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Ed Sheeran takes the stand in ongoing “Shape of You” copyright case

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Ed Sheeran defended himself in London’s High Court on Tuesday in an attempt to prove he didn’t plagiarize his 2017 smash hit “Shape of You.” He is being sued by singer Sami Chokri, who claims Ed sampled his 2015 song “Oh Why” in his “Oh I, oh I” hook.

The BBC reports the Grammy winner attempted to show how common the two-note melody is by singing “No Diggity” by Blackstreet and “Feeling Good” by Nina Simone during his cross-examination. “If you put them all in the same key, they’ll sound the same,” he explained. When pressed if his song was similar to Chokri’s, Ed remarked, “Fundamentally, yes, they are based around the pentatonic scale [and] they both have vowels in them.”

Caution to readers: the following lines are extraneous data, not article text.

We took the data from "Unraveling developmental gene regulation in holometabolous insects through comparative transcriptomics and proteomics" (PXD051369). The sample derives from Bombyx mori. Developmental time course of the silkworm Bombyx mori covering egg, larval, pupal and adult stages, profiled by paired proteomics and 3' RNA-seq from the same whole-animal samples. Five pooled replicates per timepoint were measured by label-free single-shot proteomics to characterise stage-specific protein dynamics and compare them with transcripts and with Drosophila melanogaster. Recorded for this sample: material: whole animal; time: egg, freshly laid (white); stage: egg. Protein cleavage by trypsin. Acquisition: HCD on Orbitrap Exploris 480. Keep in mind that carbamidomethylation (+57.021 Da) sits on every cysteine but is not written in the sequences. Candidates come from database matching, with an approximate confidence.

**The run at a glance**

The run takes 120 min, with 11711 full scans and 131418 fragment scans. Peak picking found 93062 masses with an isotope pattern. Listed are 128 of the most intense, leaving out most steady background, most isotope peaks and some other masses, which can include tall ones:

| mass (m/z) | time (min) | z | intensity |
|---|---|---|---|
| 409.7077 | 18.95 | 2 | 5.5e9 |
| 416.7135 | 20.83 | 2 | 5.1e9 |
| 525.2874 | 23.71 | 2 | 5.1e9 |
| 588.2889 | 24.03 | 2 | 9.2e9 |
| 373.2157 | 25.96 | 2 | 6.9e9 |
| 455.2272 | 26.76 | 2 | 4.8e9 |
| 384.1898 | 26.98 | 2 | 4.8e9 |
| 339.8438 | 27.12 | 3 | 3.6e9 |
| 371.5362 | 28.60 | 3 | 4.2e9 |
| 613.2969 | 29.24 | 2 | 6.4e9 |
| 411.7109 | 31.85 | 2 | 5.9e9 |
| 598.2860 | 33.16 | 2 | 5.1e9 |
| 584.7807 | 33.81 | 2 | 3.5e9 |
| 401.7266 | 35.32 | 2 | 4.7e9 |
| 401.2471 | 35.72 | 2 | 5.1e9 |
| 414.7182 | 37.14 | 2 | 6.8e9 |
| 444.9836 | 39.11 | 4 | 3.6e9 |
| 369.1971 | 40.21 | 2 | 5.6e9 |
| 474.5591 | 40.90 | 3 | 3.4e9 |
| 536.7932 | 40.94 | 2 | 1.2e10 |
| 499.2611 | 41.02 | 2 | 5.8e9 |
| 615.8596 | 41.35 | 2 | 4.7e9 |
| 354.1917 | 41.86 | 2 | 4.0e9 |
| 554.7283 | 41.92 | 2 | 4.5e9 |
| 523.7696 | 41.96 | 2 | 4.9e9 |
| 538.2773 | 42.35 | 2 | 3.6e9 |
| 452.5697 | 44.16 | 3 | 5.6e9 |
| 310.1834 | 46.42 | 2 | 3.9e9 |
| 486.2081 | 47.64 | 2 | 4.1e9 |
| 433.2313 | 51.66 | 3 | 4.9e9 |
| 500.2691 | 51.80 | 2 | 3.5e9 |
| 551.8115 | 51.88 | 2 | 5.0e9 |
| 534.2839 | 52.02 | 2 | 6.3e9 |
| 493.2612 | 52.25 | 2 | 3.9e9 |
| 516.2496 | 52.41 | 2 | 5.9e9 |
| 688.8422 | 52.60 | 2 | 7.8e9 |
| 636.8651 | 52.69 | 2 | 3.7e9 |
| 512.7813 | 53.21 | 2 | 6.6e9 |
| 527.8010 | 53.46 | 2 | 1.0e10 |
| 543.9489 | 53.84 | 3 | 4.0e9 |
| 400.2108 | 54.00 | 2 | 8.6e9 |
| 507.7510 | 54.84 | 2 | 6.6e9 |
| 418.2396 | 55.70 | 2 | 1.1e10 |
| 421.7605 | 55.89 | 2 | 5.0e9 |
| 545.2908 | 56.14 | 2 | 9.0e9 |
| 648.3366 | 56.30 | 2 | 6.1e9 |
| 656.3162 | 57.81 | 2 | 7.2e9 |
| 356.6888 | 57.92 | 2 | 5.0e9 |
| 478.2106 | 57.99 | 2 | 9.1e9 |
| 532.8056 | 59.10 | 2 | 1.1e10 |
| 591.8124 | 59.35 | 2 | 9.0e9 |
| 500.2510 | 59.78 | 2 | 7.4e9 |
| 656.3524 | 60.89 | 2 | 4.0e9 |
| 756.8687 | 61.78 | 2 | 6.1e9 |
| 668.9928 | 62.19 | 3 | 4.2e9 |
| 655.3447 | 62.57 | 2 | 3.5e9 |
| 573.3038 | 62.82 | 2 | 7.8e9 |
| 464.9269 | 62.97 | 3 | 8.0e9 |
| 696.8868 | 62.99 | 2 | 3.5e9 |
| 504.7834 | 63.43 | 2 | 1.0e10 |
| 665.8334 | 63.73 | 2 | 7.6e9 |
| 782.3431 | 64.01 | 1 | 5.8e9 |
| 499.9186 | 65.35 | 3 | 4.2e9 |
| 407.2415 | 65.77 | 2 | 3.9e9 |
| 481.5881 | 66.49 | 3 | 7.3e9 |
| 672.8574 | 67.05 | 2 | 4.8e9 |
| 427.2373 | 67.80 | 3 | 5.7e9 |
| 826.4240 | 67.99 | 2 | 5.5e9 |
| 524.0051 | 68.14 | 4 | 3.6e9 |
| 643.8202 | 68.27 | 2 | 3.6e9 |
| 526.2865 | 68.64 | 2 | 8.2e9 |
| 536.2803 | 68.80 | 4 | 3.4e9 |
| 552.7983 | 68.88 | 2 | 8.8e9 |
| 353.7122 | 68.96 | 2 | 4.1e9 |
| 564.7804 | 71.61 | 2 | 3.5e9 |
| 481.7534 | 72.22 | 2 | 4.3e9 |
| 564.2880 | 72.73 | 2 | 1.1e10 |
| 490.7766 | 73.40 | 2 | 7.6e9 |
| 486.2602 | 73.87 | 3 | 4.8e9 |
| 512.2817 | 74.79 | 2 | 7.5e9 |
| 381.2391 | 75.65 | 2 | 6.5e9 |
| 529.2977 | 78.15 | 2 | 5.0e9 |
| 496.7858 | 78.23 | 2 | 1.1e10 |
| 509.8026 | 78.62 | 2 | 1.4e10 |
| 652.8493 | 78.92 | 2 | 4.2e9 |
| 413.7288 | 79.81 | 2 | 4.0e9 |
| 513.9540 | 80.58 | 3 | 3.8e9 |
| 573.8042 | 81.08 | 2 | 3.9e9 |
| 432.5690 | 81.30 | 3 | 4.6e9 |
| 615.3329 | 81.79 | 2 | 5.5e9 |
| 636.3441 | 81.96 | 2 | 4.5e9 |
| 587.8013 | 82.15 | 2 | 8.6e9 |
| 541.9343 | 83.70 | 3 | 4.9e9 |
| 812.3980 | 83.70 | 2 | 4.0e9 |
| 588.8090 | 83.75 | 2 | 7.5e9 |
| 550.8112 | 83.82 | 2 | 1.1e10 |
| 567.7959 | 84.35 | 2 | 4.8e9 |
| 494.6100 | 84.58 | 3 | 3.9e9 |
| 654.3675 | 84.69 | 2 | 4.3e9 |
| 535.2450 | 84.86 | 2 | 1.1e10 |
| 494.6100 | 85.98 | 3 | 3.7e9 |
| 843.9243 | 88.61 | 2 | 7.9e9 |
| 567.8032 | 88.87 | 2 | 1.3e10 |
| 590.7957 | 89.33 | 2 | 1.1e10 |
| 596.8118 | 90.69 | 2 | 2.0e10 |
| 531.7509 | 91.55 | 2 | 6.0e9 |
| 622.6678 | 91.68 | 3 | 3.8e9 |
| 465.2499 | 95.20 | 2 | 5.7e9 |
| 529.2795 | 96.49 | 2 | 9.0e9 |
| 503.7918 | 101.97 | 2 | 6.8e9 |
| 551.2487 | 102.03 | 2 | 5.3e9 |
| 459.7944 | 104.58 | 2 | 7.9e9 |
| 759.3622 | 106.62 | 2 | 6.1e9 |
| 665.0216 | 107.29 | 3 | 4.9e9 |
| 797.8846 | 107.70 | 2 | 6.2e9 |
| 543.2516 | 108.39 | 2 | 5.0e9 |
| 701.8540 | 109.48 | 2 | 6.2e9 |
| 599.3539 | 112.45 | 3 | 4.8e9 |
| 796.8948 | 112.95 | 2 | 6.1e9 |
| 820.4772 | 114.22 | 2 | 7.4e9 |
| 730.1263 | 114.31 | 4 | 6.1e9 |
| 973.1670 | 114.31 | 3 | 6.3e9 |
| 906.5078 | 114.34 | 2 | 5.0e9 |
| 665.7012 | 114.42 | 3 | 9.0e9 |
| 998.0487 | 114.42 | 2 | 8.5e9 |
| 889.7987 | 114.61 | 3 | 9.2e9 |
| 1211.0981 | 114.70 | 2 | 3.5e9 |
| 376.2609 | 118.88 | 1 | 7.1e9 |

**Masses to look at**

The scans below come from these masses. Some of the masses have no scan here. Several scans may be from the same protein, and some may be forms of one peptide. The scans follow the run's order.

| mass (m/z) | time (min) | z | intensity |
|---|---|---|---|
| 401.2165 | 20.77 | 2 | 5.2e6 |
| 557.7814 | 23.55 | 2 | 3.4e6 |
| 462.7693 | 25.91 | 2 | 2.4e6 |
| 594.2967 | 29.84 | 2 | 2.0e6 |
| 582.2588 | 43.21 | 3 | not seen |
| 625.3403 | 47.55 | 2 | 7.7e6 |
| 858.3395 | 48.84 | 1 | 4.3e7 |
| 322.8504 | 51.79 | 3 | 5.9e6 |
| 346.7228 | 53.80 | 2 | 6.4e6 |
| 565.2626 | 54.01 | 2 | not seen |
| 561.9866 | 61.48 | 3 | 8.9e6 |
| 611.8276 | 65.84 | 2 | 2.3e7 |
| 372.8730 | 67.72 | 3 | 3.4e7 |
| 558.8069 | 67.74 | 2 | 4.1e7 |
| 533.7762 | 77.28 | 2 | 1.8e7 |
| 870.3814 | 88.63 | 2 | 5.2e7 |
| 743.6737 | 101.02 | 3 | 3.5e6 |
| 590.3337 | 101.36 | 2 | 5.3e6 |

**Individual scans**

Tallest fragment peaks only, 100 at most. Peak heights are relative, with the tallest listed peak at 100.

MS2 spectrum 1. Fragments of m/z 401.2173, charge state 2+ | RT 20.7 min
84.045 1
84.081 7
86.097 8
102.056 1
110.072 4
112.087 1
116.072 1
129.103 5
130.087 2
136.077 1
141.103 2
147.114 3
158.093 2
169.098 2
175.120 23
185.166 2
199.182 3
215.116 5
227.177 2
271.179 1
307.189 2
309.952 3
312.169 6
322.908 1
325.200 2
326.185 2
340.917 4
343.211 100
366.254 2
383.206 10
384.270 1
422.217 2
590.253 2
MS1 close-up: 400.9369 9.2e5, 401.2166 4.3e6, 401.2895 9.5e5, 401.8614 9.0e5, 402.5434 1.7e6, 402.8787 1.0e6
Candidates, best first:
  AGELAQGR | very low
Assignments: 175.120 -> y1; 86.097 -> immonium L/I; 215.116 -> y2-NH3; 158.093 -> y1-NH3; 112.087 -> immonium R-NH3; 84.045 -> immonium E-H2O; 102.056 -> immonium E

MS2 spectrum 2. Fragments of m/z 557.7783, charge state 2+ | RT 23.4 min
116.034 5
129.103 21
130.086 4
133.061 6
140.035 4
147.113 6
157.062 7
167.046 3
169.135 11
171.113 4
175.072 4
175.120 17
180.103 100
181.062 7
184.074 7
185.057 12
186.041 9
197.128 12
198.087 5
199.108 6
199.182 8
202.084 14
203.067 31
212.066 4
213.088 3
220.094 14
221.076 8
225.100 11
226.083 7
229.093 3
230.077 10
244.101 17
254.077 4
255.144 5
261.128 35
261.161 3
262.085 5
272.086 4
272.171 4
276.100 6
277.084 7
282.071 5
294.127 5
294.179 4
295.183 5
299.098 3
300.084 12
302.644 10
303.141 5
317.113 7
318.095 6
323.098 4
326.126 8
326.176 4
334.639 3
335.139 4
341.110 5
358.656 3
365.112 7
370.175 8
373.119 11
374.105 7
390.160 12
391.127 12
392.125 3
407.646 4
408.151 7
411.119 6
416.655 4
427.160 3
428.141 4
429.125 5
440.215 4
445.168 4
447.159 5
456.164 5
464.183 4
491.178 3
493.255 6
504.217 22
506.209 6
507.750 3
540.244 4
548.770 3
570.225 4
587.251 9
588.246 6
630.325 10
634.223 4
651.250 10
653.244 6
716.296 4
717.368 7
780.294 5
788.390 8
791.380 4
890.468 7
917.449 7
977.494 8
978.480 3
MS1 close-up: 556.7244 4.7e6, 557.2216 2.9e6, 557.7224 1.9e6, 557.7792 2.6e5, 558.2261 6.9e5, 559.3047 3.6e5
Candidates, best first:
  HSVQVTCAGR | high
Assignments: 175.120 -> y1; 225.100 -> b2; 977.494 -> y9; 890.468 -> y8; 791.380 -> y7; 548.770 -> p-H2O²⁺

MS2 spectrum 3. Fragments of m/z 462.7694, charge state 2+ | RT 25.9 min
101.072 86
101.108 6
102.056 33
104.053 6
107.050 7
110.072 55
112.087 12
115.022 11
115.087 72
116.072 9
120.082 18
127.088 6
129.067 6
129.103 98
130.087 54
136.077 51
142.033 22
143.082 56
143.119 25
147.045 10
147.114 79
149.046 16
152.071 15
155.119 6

Andrew Sutcliffe QC, who is representing Chokri and his co-writer, Ross O’Donoghue, grilled Ed on the similarities of “Oh Why” and the “Oh, I” hook. The lawyer asked, “It sounds as though you were singing, ‘Oh Why,’ doesn’t it?”

“The lyric is, ‘Oh, I’m in love with your body,'” Ed countered, “‘Oh why I’m in love with your body’ doesn’t make sense.”

He also fended off being called an “obsessive music squirrel” by Sutcliffe and replied, “I’m a music fan, I like music, I listen to music.”

The outlet reports Ed became visibly agitated when the lawyer played an unreleased song to the court and the singer demanded, “That’s a song I wrote last January. How did you get that? I want to know how you got that.” It was later explained the song was on “Shape of You” co-writer Steve Mac‘s personal laptop and the lawyer accessed the wrong file to play the music.

The case is ongoing.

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